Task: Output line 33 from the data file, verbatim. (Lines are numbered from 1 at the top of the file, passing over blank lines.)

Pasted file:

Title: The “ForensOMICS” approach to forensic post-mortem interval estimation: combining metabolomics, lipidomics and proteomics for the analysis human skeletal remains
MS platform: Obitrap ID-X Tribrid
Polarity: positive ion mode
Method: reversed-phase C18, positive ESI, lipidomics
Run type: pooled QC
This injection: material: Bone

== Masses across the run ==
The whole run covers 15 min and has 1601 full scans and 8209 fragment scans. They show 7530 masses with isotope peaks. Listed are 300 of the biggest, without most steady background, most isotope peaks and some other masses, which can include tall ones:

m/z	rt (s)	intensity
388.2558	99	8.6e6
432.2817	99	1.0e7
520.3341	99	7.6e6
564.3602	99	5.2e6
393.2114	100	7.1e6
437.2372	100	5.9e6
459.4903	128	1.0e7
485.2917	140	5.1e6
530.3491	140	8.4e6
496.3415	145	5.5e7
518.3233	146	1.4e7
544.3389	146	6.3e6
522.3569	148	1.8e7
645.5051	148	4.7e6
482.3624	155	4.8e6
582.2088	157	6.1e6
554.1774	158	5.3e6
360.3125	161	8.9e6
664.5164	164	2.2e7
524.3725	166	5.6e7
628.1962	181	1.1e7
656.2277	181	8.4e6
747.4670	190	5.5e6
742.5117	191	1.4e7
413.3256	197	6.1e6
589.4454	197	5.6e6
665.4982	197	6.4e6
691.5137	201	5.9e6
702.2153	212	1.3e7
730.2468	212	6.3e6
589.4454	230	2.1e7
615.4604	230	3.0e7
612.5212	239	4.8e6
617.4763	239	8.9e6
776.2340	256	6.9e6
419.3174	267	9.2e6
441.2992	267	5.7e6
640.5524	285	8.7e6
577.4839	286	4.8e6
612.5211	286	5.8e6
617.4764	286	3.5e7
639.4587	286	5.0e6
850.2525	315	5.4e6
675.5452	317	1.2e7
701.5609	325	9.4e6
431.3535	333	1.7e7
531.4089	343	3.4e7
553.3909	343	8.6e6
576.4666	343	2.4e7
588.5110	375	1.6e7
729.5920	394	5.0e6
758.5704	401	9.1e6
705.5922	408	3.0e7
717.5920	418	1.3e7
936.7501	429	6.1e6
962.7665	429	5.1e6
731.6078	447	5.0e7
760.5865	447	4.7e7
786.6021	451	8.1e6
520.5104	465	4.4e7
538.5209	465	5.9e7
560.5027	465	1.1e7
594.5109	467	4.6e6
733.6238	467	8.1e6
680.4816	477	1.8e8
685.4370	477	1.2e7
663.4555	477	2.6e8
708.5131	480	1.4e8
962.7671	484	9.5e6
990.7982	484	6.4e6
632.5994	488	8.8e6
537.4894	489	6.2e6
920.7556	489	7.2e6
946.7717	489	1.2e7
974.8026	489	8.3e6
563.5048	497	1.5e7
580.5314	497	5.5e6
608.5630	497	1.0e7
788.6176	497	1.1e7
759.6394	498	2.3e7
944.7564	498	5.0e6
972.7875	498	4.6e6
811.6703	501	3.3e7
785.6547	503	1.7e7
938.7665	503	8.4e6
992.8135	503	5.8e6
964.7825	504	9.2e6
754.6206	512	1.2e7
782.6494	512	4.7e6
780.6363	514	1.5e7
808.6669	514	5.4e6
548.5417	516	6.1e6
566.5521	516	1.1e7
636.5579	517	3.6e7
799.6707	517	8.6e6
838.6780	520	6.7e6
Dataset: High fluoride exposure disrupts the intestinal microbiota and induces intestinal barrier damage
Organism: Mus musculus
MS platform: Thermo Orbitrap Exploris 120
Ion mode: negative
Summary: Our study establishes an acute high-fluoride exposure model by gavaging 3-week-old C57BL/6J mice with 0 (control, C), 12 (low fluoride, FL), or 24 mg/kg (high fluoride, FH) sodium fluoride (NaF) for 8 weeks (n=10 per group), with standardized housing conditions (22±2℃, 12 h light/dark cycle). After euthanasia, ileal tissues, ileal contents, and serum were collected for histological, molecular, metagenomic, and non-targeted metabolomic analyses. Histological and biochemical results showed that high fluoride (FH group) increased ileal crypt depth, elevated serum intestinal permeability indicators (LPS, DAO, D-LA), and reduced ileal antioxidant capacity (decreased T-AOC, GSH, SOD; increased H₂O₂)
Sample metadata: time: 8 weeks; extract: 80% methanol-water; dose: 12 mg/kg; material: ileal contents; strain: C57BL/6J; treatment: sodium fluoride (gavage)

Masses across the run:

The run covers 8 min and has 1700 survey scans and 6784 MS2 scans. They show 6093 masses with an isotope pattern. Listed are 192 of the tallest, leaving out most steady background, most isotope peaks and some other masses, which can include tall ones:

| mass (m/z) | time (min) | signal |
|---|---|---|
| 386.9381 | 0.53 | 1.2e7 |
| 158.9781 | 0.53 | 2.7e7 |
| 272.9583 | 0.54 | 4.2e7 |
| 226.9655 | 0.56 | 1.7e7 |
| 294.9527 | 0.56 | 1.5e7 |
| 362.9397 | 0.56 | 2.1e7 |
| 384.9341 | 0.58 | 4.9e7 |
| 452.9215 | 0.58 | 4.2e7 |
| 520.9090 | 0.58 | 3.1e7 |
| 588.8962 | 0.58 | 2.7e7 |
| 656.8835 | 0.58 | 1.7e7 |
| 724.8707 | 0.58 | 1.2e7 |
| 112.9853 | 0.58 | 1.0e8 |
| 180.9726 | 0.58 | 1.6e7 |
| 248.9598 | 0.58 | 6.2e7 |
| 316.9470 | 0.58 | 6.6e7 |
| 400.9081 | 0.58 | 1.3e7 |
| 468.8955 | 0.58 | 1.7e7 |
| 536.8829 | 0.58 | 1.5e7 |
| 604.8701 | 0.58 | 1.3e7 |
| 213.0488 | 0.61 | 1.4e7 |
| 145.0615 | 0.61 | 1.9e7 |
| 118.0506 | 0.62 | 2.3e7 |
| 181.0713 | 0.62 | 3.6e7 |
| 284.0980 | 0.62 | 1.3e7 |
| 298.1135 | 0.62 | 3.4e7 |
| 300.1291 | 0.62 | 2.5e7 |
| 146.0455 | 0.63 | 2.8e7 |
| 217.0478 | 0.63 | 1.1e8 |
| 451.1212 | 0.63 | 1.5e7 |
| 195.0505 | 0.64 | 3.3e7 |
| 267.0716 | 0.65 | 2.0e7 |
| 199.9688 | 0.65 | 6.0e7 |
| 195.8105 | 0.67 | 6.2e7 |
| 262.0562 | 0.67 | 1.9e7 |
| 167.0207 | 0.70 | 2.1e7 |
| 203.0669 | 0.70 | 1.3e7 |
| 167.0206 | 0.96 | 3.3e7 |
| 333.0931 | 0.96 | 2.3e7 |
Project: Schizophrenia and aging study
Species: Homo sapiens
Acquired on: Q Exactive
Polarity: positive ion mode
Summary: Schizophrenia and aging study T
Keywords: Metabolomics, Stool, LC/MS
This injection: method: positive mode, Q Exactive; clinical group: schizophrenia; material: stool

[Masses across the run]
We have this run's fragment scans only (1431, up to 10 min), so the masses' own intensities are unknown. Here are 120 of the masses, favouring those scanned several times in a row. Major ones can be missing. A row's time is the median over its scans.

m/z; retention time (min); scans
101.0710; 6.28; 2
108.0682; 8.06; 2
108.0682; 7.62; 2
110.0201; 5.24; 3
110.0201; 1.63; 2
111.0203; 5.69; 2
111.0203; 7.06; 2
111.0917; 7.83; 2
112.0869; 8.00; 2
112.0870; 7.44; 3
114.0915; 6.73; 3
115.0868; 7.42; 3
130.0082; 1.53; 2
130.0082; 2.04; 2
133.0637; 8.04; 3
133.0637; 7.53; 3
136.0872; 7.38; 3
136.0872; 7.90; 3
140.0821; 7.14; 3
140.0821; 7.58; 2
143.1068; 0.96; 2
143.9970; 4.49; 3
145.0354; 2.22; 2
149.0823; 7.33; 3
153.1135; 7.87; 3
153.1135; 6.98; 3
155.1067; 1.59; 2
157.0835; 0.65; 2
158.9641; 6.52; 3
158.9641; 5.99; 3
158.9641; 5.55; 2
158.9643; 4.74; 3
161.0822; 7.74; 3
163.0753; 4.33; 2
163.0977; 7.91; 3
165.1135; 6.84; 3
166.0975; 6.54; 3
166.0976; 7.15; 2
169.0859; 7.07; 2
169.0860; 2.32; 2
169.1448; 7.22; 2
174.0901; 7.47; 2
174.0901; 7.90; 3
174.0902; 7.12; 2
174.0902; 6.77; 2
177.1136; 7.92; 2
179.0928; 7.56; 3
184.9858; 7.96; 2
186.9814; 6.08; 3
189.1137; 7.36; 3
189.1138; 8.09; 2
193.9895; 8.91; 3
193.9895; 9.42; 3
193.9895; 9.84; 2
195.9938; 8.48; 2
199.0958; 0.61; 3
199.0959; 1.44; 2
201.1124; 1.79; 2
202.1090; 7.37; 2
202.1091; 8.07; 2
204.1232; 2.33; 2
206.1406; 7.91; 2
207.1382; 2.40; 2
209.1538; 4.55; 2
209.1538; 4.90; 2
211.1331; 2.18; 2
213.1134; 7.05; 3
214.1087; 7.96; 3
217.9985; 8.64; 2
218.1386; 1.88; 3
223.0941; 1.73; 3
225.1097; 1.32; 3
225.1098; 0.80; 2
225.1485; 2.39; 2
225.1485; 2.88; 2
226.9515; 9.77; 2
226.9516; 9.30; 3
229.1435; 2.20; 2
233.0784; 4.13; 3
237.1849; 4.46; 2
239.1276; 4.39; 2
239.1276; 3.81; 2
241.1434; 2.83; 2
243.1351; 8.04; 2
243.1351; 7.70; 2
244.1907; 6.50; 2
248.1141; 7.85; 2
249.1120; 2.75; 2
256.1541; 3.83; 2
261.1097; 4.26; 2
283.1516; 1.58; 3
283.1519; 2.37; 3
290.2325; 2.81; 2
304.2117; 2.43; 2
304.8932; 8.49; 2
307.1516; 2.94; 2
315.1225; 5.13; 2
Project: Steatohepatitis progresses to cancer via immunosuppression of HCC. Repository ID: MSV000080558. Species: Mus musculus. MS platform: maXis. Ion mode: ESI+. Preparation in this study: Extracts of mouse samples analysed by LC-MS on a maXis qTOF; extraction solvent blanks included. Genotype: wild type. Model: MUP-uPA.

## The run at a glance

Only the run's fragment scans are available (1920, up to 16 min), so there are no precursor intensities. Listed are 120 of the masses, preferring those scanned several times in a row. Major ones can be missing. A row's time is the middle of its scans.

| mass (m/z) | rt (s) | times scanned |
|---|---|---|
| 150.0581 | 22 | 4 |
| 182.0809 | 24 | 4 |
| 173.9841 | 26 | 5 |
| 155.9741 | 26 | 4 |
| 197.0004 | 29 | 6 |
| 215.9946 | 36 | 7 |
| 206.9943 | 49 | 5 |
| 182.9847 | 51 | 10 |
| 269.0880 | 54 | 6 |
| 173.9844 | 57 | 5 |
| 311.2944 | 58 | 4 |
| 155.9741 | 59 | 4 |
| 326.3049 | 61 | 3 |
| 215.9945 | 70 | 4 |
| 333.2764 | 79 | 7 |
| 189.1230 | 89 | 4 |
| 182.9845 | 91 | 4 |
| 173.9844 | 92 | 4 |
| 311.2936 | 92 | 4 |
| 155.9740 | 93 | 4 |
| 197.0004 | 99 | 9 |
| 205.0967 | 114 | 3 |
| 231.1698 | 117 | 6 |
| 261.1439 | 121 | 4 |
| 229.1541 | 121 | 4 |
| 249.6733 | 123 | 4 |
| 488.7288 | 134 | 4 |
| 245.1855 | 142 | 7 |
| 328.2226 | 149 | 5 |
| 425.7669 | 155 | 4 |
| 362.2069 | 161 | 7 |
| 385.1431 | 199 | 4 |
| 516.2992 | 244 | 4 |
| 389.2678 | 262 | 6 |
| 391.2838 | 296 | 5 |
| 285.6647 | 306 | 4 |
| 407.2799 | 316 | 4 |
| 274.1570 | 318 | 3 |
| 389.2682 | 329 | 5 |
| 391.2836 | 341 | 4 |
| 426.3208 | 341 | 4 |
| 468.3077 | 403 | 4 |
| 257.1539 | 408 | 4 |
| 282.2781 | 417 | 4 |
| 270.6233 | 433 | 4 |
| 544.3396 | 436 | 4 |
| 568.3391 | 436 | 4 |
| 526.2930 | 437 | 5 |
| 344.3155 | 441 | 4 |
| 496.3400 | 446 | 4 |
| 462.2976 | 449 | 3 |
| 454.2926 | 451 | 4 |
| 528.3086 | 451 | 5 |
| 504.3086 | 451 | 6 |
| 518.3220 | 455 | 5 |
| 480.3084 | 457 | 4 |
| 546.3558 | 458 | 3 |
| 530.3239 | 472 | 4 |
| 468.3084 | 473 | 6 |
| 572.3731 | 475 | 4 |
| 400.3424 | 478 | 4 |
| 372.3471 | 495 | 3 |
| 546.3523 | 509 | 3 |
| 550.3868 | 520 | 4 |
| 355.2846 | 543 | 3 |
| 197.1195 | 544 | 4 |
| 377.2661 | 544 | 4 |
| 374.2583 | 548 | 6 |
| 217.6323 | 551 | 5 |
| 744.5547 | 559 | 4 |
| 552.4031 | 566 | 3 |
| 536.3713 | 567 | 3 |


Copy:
742.5117	191	1.4e7